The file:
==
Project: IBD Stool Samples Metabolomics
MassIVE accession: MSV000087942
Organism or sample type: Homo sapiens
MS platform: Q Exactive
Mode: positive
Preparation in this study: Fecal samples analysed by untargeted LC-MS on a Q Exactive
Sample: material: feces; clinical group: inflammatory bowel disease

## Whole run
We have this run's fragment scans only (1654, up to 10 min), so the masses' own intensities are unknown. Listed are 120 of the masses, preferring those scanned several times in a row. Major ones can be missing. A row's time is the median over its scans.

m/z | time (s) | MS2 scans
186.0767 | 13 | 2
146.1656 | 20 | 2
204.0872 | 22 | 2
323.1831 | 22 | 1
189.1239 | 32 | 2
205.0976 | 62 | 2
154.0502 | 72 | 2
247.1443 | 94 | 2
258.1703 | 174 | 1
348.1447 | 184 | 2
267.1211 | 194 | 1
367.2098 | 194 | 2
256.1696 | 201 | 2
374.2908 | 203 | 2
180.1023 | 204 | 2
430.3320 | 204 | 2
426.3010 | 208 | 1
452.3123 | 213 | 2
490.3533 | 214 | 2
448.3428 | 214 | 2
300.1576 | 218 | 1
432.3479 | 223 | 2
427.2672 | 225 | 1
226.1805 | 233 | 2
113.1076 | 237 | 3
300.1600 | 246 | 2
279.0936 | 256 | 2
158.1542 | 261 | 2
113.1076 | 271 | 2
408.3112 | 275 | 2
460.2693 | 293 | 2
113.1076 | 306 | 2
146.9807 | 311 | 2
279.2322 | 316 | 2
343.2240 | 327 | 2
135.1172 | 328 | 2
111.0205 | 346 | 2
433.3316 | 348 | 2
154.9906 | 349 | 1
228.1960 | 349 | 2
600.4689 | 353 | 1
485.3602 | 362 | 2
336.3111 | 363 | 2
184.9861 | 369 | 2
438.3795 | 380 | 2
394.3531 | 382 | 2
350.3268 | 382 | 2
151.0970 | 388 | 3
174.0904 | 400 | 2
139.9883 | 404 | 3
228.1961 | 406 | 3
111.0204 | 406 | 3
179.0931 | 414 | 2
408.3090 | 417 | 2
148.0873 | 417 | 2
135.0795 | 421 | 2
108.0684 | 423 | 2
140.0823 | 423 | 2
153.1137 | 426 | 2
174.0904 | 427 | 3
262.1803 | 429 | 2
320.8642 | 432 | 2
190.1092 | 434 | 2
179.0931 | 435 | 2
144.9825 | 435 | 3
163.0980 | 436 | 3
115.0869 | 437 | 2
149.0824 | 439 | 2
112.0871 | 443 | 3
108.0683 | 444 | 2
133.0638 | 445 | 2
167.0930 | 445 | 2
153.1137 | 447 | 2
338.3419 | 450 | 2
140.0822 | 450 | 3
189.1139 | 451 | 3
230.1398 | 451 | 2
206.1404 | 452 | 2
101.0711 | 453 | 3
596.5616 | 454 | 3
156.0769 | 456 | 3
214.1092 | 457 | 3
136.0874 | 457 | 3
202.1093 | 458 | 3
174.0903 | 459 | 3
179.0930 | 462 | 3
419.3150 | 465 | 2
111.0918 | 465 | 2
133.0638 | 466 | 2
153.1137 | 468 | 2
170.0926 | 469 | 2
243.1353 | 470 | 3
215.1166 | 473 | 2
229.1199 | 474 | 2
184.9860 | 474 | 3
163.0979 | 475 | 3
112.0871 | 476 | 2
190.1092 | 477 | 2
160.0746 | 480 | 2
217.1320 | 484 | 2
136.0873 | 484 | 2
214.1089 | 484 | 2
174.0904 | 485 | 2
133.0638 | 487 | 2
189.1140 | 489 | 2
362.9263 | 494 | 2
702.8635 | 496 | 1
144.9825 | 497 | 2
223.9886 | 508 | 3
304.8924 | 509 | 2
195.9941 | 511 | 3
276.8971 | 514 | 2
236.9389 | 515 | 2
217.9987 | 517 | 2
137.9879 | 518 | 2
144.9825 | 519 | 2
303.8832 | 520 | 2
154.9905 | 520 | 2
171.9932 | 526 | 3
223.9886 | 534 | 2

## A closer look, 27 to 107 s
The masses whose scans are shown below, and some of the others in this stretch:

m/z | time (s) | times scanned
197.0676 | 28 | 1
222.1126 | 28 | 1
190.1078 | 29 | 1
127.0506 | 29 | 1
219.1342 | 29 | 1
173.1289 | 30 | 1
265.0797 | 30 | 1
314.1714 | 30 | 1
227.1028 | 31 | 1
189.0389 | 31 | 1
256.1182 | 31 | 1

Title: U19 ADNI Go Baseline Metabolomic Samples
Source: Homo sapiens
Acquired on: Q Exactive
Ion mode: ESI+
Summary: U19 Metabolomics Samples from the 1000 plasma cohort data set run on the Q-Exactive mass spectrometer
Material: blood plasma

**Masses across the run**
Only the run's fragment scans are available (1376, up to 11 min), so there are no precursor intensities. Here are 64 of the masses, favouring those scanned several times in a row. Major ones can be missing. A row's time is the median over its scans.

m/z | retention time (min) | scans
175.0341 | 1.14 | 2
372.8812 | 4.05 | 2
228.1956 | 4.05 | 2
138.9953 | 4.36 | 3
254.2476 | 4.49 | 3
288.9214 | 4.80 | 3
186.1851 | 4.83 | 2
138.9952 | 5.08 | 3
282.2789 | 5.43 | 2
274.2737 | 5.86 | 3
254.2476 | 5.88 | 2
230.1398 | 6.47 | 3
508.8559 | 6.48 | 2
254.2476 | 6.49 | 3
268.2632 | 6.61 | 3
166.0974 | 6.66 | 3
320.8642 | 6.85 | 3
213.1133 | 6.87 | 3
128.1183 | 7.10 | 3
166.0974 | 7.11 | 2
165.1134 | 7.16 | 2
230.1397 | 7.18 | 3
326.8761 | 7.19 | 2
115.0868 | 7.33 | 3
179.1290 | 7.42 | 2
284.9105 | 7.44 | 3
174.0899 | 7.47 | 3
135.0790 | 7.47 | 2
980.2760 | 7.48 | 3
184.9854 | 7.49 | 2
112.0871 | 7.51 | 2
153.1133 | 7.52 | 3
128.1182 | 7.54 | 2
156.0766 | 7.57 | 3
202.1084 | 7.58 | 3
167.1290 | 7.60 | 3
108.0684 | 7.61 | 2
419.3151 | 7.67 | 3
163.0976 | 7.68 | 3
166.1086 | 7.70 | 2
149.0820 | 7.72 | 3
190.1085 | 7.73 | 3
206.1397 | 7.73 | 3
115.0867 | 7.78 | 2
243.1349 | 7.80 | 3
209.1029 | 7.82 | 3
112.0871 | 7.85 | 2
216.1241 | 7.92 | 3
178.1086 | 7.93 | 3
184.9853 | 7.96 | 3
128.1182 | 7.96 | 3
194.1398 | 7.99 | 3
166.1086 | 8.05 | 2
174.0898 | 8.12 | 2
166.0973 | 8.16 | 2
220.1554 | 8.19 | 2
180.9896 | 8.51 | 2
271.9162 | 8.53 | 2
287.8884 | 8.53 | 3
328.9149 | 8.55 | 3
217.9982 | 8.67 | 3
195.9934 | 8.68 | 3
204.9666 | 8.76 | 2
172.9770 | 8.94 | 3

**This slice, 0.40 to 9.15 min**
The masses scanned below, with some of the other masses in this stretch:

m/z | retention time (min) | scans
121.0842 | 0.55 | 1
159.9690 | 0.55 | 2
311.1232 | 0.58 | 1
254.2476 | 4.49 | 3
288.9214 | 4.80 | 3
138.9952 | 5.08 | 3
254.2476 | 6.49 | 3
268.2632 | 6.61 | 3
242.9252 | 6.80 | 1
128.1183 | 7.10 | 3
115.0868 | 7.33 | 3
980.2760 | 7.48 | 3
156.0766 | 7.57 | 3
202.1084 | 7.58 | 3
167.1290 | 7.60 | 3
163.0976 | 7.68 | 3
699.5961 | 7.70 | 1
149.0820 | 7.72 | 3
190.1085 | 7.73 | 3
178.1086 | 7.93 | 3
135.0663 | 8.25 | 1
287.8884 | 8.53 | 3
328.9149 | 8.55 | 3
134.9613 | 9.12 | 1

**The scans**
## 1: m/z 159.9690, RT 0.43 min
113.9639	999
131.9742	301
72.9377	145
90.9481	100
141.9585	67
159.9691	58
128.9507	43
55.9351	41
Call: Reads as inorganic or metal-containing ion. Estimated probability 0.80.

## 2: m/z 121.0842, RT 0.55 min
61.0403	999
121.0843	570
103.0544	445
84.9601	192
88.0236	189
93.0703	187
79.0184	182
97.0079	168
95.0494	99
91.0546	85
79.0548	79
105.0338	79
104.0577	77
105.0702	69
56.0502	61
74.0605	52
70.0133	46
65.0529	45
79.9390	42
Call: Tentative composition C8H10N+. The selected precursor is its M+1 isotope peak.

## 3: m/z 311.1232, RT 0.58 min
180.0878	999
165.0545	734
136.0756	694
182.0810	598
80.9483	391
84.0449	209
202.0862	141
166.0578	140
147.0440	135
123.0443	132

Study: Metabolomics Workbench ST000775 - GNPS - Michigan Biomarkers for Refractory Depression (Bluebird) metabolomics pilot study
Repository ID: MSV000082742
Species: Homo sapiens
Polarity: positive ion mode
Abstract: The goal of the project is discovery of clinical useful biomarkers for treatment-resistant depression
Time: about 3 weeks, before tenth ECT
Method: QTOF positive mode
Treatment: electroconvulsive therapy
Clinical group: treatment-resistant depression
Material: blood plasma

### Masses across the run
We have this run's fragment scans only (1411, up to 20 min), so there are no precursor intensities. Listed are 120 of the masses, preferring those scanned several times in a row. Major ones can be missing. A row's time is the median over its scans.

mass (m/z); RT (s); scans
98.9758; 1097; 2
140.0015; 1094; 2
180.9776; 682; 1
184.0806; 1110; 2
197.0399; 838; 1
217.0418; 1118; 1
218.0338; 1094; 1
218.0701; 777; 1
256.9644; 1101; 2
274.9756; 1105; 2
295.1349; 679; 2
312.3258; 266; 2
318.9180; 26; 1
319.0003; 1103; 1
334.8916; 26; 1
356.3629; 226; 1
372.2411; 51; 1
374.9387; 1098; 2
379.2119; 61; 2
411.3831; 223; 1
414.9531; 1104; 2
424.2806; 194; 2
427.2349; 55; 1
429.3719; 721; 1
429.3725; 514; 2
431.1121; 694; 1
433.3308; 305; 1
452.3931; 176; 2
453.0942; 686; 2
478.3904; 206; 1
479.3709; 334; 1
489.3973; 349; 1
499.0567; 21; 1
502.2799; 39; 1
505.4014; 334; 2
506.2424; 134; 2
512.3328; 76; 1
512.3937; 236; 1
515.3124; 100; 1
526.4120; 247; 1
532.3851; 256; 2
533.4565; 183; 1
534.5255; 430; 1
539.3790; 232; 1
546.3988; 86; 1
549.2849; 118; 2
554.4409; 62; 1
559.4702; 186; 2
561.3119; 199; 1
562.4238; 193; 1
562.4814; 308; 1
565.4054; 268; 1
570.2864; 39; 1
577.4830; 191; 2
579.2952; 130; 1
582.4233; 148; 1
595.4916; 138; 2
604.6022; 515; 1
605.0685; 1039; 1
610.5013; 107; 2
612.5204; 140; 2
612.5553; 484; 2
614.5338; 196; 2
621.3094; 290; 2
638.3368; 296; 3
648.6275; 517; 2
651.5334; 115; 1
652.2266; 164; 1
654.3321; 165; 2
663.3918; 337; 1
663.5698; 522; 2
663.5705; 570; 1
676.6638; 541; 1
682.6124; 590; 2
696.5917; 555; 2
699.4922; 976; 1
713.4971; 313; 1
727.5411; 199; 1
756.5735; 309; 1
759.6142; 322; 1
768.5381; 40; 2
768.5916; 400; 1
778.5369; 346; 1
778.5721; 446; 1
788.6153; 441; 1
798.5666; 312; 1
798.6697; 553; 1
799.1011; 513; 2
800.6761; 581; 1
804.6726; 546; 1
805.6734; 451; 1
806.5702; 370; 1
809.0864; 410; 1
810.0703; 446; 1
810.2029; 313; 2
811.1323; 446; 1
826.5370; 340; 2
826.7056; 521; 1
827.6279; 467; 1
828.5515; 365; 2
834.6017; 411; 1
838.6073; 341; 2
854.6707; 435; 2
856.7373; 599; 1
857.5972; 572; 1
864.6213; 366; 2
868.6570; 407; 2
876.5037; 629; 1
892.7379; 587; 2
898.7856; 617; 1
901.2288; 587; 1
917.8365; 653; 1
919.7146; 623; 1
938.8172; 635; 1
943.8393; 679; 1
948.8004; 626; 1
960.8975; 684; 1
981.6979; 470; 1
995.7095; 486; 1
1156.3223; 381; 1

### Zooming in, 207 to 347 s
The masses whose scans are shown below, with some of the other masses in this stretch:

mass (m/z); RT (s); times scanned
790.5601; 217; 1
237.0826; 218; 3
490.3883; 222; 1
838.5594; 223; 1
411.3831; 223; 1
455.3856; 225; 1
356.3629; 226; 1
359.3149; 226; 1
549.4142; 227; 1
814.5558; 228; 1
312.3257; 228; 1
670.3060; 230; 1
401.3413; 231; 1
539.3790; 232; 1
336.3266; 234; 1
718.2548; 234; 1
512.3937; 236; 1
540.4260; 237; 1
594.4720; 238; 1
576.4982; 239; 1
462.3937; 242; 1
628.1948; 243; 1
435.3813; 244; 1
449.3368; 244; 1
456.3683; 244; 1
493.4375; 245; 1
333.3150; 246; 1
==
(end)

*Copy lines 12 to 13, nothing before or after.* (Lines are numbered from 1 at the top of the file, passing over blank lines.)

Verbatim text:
146.1656 | 20 | 2
204.0872 | 22 | 2